Last updated October 15th 2014
What do a self-made Israeli billionaire and London’s iconic Camden Markets have in common? For starters, enough for Playtech billionaire Teddy Sagi to purchase yet another section of the popular arts and crafts market this week. After acquiring the Camden Stables Market section this past March for $632.2 million (£400 million), Sagi has now acquired Camden Lock Market for up to $144.7 million (£90 million), hoping to expand his control of one of London’s most famous cultural landmarks. But what attracted the Israeli tech tycoon to this bric-a-brac and fast food market?
It all began when Sagi sold 15 percent of his ownership shares in Playtech, a highly successful online casino software company that was then valued on the London Stock Exchange at $884 million. This added nearly $552 million to Sagi’s already hefty fortune which today totals $2.3 billion, according to Forbes. Looking for a way to spice things up, the single 42-year-old business tycoon, who once reportedly dated Israeli model Bar Refaeli, took his money and flooded the market (but not that market). And while buying an arts and crafts market would seem to any other technology entrepreneur to be a poor investment, Sagi has pumped a good deal of funds into the preservation and marketing of one of London’s cultural gems.
The Israeli connection at Camden
When Sagi made up his mind to purchase Camden Stables Market for the hefty sum of $632.2 million, it wasn’t entirely by chance. Over 50 percent of the property sales were purchased from another Israeli tycoon, Bebo Kobo, with the remaining 50 percent owned by Chelsfield Developers and restauranteur Richard Caring. As part of the deal, Sagi also received control over Hawley Wharf, an area zoned for the construction of 170 homes, a school and an arthouse cinema, whose real estate value is set to provide Sagi with the impressive returns he’s used to.
Following the announcement of the deal, Sagi noted his role in ‘continuing’ Kobo’s project and enhancing “Camden Stables Market’s huge tourism and business potential”. Indeed, today Sagi’s goal for turning Camden Markets into his next profitable venture became even clearer, with the announcement of the acquisition of another section of Camden Lock Markets for up to £90 million. He purchased the newest section from the Fulford family’s Brockton Capital Fund, which has owned the market for over 40 years, since the 19th century establishment became London’s preeminent crafts and food market.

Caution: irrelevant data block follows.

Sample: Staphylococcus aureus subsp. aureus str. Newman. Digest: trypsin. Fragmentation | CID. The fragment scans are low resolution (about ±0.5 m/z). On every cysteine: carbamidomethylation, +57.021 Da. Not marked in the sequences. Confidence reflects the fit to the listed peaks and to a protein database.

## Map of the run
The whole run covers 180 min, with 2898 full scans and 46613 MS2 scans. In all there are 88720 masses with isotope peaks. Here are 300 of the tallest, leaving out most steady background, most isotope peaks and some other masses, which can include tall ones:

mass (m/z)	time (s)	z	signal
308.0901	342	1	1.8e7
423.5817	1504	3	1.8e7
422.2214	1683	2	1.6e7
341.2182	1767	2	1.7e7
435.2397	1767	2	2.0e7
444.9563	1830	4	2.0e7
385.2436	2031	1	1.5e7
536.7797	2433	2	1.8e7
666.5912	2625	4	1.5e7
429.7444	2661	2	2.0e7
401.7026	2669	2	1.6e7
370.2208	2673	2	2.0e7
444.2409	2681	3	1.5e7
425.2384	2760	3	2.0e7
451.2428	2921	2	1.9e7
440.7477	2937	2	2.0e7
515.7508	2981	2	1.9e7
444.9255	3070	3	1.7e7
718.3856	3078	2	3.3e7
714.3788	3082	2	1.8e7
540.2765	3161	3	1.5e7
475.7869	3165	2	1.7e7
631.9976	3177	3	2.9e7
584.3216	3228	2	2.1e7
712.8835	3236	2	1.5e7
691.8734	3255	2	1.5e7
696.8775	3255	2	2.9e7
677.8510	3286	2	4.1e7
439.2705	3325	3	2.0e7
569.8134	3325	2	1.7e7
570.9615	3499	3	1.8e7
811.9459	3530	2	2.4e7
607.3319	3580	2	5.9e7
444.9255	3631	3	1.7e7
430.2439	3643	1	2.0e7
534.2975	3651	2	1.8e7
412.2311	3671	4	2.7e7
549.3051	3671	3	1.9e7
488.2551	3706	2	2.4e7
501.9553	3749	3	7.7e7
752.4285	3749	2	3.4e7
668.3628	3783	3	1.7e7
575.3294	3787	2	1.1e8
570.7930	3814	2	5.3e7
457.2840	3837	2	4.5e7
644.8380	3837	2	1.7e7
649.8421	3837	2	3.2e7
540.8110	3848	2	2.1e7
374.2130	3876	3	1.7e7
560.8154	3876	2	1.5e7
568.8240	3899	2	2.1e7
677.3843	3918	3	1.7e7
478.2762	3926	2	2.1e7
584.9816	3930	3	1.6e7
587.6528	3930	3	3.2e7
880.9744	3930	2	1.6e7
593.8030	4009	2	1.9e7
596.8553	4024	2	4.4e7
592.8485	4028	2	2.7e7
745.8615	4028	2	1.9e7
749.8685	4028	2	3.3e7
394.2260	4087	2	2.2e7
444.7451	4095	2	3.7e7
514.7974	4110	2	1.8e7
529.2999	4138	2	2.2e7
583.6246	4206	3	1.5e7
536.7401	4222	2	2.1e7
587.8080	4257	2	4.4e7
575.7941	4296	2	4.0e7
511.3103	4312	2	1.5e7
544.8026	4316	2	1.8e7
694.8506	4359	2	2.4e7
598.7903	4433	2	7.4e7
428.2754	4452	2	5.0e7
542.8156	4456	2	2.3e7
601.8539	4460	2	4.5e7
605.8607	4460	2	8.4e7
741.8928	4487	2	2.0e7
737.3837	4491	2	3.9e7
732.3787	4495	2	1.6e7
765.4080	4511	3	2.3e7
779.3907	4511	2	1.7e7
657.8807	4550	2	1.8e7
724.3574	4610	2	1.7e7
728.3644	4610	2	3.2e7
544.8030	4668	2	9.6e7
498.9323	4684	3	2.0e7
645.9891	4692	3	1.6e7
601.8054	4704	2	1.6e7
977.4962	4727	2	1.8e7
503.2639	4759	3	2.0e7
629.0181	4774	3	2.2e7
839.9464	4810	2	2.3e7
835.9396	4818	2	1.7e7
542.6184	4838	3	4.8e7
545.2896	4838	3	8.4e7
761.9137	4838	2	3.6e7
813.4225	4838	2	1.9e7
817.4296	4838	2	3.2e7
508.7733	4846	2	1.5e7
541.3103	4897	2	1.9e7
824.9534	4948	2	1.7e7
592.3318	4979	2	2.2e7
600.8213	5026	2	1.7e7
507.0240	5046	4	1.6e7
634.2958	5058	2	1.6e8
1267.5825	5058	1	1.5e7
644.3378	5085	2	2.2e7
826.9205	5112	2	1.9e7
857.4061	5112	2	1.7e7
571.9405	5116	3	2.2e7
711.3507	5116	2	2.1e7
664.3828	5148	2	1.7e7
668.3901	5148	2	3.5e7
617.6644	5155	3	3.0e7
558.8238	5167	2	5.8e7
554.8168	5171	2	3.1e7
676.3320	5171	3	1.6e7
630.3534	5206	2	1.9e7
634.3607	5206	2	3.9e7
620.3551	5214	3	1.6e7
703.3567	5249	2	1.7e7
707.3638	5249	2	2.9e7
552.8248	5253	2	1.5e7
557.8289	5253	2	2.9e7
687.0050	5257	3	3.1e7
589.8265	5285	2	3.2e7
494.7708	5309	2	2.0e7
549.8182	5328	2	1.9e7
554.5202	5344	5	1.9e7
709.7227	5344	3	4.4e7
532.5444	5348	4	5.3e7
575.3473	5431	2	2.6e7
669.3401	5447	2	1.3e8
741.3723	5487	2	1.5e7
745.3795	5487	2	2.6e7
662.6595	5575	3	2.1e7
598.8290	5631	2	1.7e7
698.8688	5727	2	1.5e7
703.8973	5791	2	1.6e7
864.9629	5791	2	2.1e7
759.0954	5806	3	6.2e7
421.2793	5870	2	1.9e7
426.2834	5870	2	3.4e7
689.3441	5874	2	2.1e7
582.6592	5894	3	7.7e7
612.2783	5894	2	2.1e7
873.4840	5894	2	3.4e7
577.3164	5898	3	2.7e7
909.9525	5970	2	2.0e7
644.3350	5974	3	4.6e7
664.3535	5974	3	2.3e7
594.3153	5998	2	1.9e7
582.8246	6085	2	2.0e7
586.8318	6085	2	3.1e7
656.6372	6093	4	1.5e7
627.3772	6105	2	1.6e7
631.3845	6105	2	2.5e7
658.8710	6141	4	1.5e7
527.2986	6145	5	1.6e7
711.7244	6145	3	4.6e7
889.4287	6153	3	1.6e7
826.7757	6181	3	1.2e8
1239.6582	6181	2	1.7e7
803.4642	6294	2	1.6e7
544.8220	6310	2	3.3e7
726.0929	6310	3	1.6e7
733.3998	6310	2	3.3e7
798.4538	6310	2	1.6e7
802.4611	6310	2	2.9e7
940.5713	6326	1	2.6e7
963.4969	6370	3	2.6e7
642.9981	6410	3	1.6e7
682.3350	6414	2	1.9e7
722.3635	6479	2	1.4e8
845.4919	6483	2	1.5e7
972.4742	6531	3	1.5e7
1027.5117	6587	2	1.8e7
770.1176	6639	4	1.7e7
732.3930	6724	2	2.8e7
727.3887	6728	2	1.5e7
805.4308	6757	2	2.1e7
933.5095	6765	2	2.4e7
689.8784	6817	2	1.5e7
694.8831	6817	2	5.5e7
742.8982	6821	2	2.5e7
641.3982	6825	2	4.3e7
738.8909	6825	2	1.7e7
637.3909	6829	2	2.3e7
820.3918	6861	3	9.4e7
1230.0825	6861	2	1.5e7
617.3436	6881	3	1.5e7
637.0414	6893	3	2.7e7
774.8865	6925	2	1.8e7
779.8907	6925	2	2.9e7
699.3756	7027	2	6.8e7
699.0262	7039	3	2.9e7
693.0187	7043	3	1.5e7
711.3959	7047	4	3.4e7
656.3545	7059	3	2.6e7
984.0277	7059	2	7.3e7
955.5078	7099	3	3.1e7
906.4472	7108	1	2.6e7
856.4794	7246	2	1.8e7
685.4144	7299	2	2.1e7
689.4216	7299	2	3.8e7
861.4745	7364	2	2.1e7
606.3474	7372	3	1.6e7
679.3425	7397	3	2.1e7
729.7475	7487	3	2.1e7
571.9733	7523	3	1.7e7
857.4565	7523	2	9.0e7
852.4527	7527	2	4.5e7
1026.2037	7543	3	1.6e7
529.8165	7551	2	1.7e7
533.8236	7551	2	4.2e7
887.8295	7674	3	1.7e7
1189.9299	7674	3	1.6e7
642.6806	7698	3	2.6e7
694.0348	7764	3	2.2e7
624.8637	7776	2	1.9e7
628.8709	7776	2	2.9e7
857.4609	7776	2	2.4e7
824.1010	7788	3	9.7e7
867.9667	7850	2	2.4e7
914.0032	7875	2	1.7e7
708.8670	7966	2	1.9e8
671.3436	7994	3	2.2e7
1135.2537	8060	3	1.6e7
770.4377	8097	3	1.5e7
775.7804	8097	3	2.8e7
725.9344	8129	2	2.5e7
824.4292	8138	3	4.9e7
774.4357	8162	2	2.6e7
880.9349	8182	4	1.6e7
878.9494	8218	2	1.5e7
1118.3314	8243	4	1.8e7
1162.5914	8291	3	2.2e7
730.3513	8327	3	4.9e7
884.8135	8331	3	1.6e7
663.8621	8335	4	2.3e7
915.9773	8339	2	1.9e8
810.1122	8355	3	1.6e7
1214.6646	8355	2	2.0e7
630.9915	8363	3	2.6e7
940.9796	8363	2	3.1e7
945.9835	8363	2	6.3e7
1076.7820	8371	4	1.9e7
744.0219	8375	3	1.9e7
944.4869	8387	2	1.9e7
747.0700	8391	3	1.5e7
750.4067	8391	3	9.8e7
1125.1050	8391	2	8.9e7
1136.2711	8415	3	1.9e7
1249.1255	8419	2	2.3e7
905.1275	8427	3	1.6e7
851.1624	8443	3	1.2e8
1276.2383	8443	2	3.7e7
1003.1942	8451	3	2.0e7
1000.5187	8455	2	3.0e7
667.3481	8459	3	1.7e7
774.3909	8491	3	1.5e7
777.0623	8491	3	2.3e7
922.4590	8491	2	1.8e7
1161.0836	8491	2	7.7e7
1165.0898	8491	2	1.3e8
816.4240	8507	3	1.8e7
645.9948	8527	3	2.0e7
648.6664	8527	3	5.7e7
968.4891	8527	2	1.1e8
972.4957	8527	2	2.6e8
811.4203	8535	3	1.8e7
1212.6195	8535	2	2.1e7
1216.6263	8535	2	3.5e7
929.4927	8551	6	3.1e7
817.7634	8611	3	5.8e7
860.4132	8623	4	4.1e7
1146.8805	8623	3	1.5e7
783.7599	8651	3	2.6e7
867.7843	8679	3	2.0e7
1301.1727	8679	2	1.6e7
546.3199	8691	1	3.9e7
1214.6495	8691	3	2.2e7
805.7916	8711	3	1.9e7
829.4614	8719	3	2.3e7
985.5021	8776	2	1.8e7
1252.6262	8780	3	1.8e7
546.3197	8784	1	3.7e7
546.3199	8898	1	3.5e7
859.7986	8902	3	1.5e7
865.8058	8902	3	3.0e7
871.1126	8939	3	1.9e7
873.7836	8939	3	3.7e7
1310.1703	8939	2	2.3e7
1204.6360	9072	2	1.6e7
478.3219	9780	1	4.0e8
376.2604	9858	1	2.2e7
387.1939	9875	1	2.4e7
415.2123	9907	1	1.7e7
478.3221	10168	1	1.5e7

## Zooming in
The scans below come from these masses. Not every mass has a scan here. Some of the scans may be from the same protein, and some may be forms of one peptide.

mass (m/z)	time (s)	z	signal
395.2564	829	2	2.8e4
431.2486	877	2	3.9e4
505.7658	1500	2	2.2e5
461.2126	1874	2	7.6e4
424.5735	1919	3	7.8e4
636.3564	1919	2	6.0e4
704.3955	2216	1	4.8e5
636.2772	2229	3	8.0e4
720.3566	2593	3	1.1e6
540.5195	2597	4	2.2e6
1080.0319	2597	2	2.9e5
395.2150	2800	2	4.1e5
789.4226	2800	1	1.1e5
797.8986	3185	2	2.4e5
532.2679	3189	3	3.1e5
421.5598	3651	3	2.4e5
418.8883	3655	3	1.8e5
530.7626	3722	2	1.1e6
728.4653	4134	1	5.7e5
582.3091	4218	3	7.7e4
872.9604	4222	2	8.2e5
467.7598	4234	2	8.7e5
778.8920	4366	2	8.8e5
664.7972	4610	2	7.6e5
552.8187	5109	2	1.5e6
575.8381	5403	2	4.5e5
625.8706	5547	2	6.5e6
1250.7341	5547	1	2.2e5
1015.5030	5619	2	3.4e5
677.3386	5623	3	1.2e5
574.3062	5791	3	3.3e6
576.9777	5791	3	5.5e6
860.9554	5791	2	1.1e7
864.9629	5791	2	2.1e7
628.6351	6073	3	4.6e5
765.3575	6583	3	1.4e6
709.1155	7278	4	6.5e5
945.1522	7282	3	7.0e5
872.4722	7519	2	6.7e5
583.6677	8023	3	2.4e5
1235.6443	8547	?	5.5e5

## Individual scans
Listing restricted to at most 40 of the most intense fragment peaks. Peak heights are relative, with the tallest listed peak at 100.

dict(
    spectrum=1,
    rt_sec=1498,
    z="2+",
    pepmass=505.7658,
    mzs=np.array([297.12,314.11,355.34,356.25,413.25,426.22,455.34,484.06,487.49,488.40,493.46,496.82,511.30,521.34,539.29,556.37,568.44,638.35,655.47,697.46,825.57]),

When asked regarding his plans for the market, Sagi’s remarks made it clear that it’s his next exciting venture: “Camden Lock … was a missing part of the puzzle on the way to creating a global brand. The purchase allows us to move forward more swiftly with developing the real estate and the unique electronic commerce that we are preparing and will make the huge potential of this place stronger.”
While the electronic commerce bit still remains unclear, it appears that a new payment method, like the Apple Pay method using smartphones, or an online ordering mechanism for the markets may be in the works.
An Israeli entrepreneur in the City of Westminster
Playing on his unprecedented success with Playtech, Sagi has since filed two initial public offerings in London in the past year. The first was SafeCharge, an international company specializing in credit card clearing for the online gaming industry, which raised $126 million at a company value of $404 million on the London Stock Exchange (AIM) this past March. The second, and most recent, is Crossrider, the Israeli company that Sagi purchased from its founders for $37 million, only to raise $75 million at a company valuation of $250 million on AIM this September.
In addition to bringing Israeli companies to London’s markets (not Camden Markets), Sagi was reportedly also in talks to purchase the Reading Football Club for up to £1 million ($1.6 million). Sagi is said to be a big fan of the famous English football club Chelsea, but according to the Daily Mail, he is now looking smaller teams with big potential for ‘turn around’ profits.
In his endeavors across the pond, it is becoming increasingly clear that Teddy Sagi is the Israeli name to remember in London Town.